Recently we got to catch up with David Bloom, cofounder and CEO of Ordr.in. During our interview he introduces us to Ordr.in and shares with us some lessons from the early stages of starting their company. Ordr.in is funded by Google Ventures, a venture capital investment arm of Google and was part of Techstars.
Tell us what your company is all about.
Ordr.in is an open platform for restaurant ecommerce. Our APIs and other tools make it easy for anyone to build a food ordering app or integrate food ordering in any existing site, app or device. Our mission is to power generations upon generations of new restaurant commerce solutions.
How did you come up with the idea for your company?
I used to run the restaurant business development team at American Express. My job was to get tens of millions of people to spend more with restaurants. Ecommerce was part of that but my only options were to promote a bunch of local online food ordering site or chain restaurants. The amount of opportunity in the space is crazy but there are very few tools that would help me take advantage. So I recruited my co-founder/CTO Felix Sheng to this amazing mission to build Ordr.in. He handles the crazy technical challenges and I focus on the business.
Can you walk us through some of the early stages of starting Ordr.in?
We had a vision for the company but had to educate a lot of people. There were no models in our industry to follow, no way to say we are X for Y. In the beginning I called everyone I could think of and asked “If we can do this would you participate?” Every time they said yes I sent them a contract. The more people said yes, the more confident we got in our plan. Of course one day a huge customer said yes and suddenly we really had to deliver. We thought that we were on our way but that first customer wound up being just a (super important) step on the journey. We had to keep engaging customers, listening and iterating. Only now, two years later, do I really feel like we are where we should be.
You were part of Google Ventures, how have they helped you? Why Google Ventures?
Why Google Ventures? Why not! They come with terrific prestige and teams of experts that help the portfolio with everything from design to hiring to engineering. They’ve been great supporters. Plus when we introduce ourselves as a Google Ventures portfolio company people pay attention.
What was it like going through TechStars?
TechStars was an amazing experience. Access to smart people in every field, terrific feedback and the right kind of pressure to succeed that helped us focus even more. So many doors opened for us. And the alumni experience is powerful- many engaged people to call for ideas, intros or references. I can’t say enough about it. But I also don’t recommend it for everyone. TechStars is an intensive, feedback-driven experience. If you are not the kind of team that thrives on feedback and pressure, don’t do it. Do what you think is right for your company.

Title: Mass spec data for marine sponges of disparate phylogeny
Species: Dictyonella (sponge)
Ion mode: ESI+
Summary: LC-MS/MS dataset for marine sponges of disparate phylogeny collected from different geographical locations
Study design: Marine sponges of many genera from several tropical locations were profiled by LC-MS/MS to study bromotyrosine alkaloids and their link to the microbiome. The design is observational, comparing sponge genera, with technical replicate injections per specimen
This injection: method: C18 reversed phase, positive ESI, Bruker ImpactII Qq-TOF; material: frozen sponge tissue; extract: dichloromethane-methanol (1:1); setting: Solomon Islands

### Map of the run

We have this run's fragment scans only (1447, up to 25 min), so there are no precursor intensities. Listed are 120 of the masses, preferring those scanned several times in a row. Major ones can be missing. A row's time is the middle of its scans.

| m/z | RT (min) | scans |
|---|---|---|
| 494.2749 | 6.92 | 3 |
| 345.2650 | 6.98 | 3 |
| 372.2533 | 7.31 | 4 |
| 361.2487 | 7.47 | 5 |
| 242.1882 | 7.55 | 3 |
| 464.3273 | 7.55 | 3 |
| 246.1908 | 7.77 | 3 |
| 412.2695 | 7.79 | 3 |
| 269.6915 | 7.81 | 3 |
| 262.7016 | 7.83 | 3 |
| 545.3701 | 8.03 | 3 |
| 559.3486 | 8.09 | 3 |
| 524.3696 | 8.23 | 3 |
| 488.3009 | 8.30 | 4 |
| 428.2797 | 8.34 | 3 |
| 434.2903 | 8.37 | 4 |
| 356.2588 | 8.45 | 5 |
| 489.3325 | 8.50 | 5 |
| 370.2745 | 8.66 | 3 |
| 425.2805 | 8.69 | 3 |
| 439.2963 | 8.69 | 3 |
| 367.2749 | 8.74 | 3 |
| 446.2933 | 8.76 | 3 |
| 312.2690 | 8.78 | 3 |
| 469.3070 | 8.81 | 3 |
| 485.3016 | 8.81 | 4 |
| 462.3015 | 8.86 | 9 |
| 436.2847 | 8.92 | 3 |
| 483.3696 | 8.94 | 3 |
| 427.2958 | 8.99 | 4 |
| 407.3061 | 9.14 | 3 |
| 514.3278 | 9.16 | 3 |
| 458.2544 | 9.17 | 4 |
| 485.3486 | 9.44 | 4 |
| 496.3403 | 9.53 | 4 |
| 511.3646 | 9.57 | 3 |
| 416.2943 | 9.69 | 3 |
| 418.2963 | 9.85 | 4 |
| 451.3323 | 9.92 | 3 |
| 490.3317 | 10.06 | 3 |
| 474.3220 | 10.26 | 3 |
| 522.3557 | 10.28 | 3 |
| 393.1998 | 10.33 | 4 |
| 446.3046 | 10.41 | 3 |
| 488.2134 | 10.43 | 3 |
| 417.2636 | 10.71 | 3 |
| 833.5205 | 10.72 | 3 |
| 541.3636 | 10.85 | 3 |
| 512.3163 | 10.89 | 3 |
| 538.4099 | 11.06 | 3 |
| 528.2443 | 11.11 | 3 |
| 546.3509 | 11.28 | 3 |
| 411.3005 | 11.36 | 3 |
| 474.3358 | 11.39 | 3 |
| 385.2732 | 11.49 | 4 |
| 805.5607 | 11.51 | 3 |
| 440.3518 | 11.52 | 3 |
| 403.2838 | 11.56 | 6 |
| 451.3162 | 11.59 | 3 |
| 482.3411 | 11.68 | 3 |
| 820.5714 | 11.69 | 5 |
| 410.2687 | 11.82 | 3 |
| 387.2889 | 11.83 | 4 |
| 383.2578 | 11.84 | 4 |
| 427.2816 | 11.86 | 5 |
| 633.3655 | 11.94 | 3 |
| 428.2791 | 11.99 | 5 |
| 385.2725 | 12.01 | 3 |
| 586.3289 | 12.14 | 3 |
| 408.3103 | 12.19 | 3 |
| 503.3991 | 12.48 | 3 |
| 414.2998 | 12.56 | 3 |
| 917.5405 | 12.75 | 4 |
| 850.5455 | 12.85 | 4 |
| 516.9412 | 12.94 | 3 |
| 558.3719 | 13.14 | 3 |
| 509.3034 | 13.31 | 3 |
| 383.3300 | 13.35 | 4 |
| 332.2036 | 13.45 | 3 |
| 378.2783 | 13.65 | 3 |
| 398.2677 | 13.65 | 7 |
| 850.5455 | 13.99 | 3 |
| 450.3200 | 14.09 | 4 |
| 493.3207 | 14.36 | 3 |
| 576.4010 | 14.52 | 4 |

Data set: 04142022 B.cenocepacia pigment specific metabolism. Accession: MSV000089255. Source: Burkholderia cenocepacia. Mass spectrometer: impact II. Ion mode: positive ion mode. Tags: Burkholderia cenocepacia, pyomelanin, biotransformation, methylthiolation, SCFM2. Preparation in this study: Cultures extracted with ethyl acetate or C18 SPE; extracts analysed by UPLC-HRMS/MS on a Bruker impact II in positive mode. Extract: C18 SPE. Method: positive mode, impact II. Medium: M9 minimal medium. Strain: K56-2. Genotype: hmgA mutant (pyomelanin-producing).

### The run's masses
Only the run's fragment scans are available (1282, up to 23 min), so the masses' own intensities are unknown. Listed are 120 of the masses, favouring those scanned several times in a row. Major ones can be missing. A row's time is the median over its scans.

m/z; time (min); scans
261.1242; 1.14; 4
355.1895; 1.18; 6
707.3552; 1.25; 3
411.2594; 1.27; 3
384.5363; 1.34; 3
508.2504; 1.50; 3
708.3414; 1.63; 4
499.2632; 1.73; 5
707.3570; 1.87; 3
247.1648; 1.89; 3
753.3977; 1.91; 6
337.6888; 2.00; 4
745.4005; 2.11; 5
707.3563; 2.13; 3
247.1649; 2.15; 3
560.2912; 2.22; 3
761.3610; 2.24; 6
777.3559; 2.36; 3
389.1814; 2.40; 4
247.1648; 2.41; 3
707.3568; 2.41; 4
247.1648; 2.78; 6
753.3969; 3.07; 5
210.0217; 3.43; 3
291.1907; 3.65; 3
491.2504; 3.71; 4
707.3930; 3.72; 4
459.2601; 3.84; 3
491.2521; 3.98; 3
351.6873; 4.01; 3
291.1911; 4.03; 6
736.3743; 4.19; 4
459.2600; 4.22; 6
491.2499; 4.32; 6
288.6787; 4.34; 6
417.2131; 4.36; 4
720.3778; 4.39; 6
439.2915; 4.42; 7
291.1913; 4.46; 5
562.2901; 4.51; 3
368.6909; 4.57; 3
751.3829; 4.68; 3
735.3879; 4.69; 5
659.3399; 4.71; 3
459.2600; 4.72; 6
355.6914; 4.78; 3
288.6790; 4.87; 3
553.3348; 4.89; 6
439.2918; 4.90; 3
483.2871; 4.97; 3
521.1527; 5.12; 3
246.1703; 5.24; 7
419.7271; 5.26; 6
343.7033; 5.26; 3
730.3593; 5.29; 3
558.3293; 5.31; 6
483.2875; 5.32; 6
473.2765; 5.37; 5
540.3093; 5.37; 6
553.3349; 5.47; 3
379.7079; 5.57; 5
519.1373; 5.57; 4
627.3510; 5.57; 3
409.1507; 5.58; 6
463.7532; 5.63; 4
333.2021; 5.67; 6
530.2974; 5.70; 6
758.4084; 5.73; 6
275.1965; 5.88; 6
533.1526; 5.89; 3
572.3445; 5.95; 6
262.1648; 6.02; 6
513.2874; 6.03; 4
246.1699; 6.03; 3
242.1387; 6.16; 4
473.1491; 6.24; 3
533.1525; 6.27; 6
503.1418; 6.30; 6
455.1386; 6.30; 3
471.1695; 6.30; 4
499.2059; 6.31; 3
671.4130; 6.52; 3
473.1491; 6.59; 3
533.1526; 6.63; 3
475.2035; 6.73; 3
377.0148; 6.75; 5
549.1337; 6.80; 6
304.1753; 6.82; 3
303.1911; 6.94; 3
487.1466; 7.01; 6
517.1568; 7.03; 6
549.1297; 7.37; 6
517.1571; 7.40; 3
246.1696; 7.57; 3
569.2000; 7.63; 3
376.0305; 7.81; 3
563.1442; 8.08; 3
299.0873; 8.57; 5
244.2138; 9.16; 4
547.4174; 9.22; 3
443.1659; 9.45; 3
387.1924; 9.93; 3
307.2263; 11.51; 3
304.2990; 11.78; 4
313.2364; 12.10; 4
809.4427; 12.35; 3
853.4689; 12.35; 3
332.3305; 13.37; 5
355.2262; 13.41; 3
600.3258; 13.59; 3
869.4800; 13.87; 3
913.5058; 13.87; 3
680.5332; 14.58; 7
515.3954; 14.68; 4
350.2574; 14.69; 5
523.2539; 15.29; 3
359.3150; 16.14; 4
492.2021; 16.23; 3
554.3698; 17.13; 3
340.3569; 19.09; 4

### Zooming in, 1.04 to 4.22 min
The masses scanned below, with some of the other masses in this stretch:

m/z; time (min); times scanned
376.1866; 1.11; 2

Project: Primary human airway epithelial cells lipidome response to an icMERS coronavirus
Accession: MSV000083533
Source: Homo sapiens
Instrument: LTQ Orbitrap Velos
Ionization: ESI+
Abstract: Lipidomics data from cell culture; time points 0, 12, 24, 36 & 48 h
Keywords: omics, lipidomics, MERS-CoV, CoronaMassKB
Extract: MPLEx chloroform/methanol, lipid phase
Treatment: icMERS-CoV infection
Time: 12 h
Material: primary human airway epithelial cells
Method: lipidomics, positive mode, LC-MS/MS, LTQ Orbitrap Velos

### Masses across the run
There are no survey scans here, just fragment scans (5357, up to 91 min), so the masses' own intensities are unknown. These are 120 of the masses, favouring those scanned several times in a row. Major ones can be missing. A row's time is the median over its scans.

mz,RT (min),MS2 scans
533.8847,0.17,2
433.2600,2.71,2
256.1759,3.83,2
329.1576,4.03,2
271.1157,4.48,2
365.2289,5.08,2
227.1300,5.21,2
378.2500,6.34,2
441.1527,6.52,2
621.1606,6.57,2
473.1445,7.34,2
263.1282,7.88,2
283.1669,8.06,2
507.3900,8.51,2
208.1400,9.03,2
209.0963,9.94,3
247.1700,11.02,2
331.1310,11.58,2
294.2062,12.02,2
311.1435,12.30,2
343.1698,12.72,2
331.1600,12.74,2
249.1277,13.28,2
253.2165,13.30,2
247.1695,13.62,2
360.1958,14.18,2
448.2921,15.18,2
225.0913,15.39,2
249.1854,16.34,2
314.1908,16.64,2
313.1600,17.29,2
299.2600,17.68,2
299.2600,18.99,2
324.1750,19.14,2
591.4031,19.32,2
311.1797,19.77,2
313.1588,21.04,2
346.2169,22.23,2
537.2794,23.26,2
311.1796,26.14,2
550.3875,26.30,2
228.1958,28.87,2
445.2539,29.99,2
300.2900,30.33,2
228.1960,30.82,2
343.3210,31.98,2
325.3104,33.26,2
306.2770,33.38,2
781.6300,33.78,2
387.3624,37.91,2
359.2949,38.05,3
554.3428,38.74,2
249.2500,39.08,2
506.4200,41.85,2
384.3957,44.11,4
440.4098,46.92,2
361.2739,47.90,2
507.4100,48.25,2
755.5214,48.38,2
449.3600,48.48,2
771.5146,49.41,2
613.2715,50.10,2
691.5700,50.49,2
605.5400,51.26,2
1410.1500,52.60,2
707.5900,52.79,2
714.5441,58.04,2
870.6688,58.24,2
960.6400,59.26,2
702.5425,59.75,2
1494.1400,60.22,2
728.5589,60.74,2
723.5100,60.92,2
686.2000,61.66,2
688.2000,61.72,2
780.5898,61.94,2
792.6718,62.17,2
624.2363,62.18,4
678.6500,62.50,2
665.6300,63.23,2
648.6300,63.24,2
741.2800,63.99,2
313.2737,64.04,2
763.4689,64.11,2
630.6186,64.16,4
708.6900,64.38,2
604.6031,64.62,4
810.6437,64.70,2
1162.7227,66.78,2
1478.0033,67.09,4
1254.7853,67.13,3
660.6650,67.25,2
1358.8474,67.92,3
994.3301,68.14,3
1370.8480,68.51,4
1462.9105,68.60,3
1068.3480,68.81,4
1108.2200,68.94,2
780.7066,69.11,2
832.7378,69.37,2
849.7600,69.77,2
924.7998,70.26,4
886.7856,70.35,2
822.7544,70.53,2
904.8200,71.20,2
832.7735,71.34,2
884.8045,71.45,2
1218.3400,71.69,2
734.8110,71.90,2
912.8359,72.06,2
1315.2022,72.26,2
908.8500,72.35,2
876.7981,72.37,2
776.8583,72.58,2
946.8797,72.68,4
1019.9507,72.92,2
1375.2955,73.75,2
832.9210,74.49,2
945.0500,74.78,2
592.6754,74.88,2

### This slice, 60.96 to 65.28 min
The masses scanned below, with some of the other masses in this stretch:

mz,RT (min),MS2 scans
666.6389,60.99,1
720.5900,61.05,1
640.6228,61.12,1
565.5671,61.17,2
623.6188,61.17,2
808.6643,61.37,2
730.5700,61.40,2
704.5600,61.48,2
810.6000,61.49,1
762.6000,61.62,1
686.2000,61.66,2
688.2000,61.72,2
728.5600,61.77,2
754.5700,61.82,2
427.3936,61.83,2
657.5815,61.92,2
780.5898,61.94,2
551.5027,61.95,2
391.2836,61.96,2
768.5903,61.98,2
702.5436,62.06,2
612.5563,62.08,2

What progress do you hope to make in the next year?
We are on track to having the largest online food ordering network in the country- more restaurants in more places than any other source. We are immensely proud to have done this without a sales team. Between growing our restaurant network and launching new ordering tools we expect a huge year in 2013.
Any do’s / don’ts when trying to get funding?
Don’t go into business to raise money. Raise money to stay in business. You do this by building a business you can’t stop thinking about, that you absolutely must see come to life. Don’t start by wondering what will get investment. That’s a terrible plan. Totally inauthentic. Good investors will sense that and run away.
What advice would you like to give to an entrepreneur thinking about writing their first business plan?
Start with a belief, something you really care about, and then keep making it simpler. The more complexity, the more opportunities to fail. And talk to people until you can communicate it so easily that they get as excited as you are. That’s when you know you’re on to something real. But don’t worry about an elaborate business plan. Just identify the market, the drivers of that market and why your approach will matter to customers. And then build it.
What were some mistakes that you learned from?
The biggest lesson we learned was that no one will “make” your business. New clients, nice press, a spot in an incubator…all are great but nothing will assure your success. From the beginning we had a philosophy that we could make mistakes but not fatal ones; that things might take longer to hockey stick. We kept our burn rate low and never assumed big revenue would save us. It kept us alive through lean times so we had time to figure things out. I am so glad we did that!
A massive thank you to David for taking the time out of his busy schedule to put down some awesome answers to our questions. We look forward to catching back up with Ordr.in next year to see how things are going. You can also follow them on twitter!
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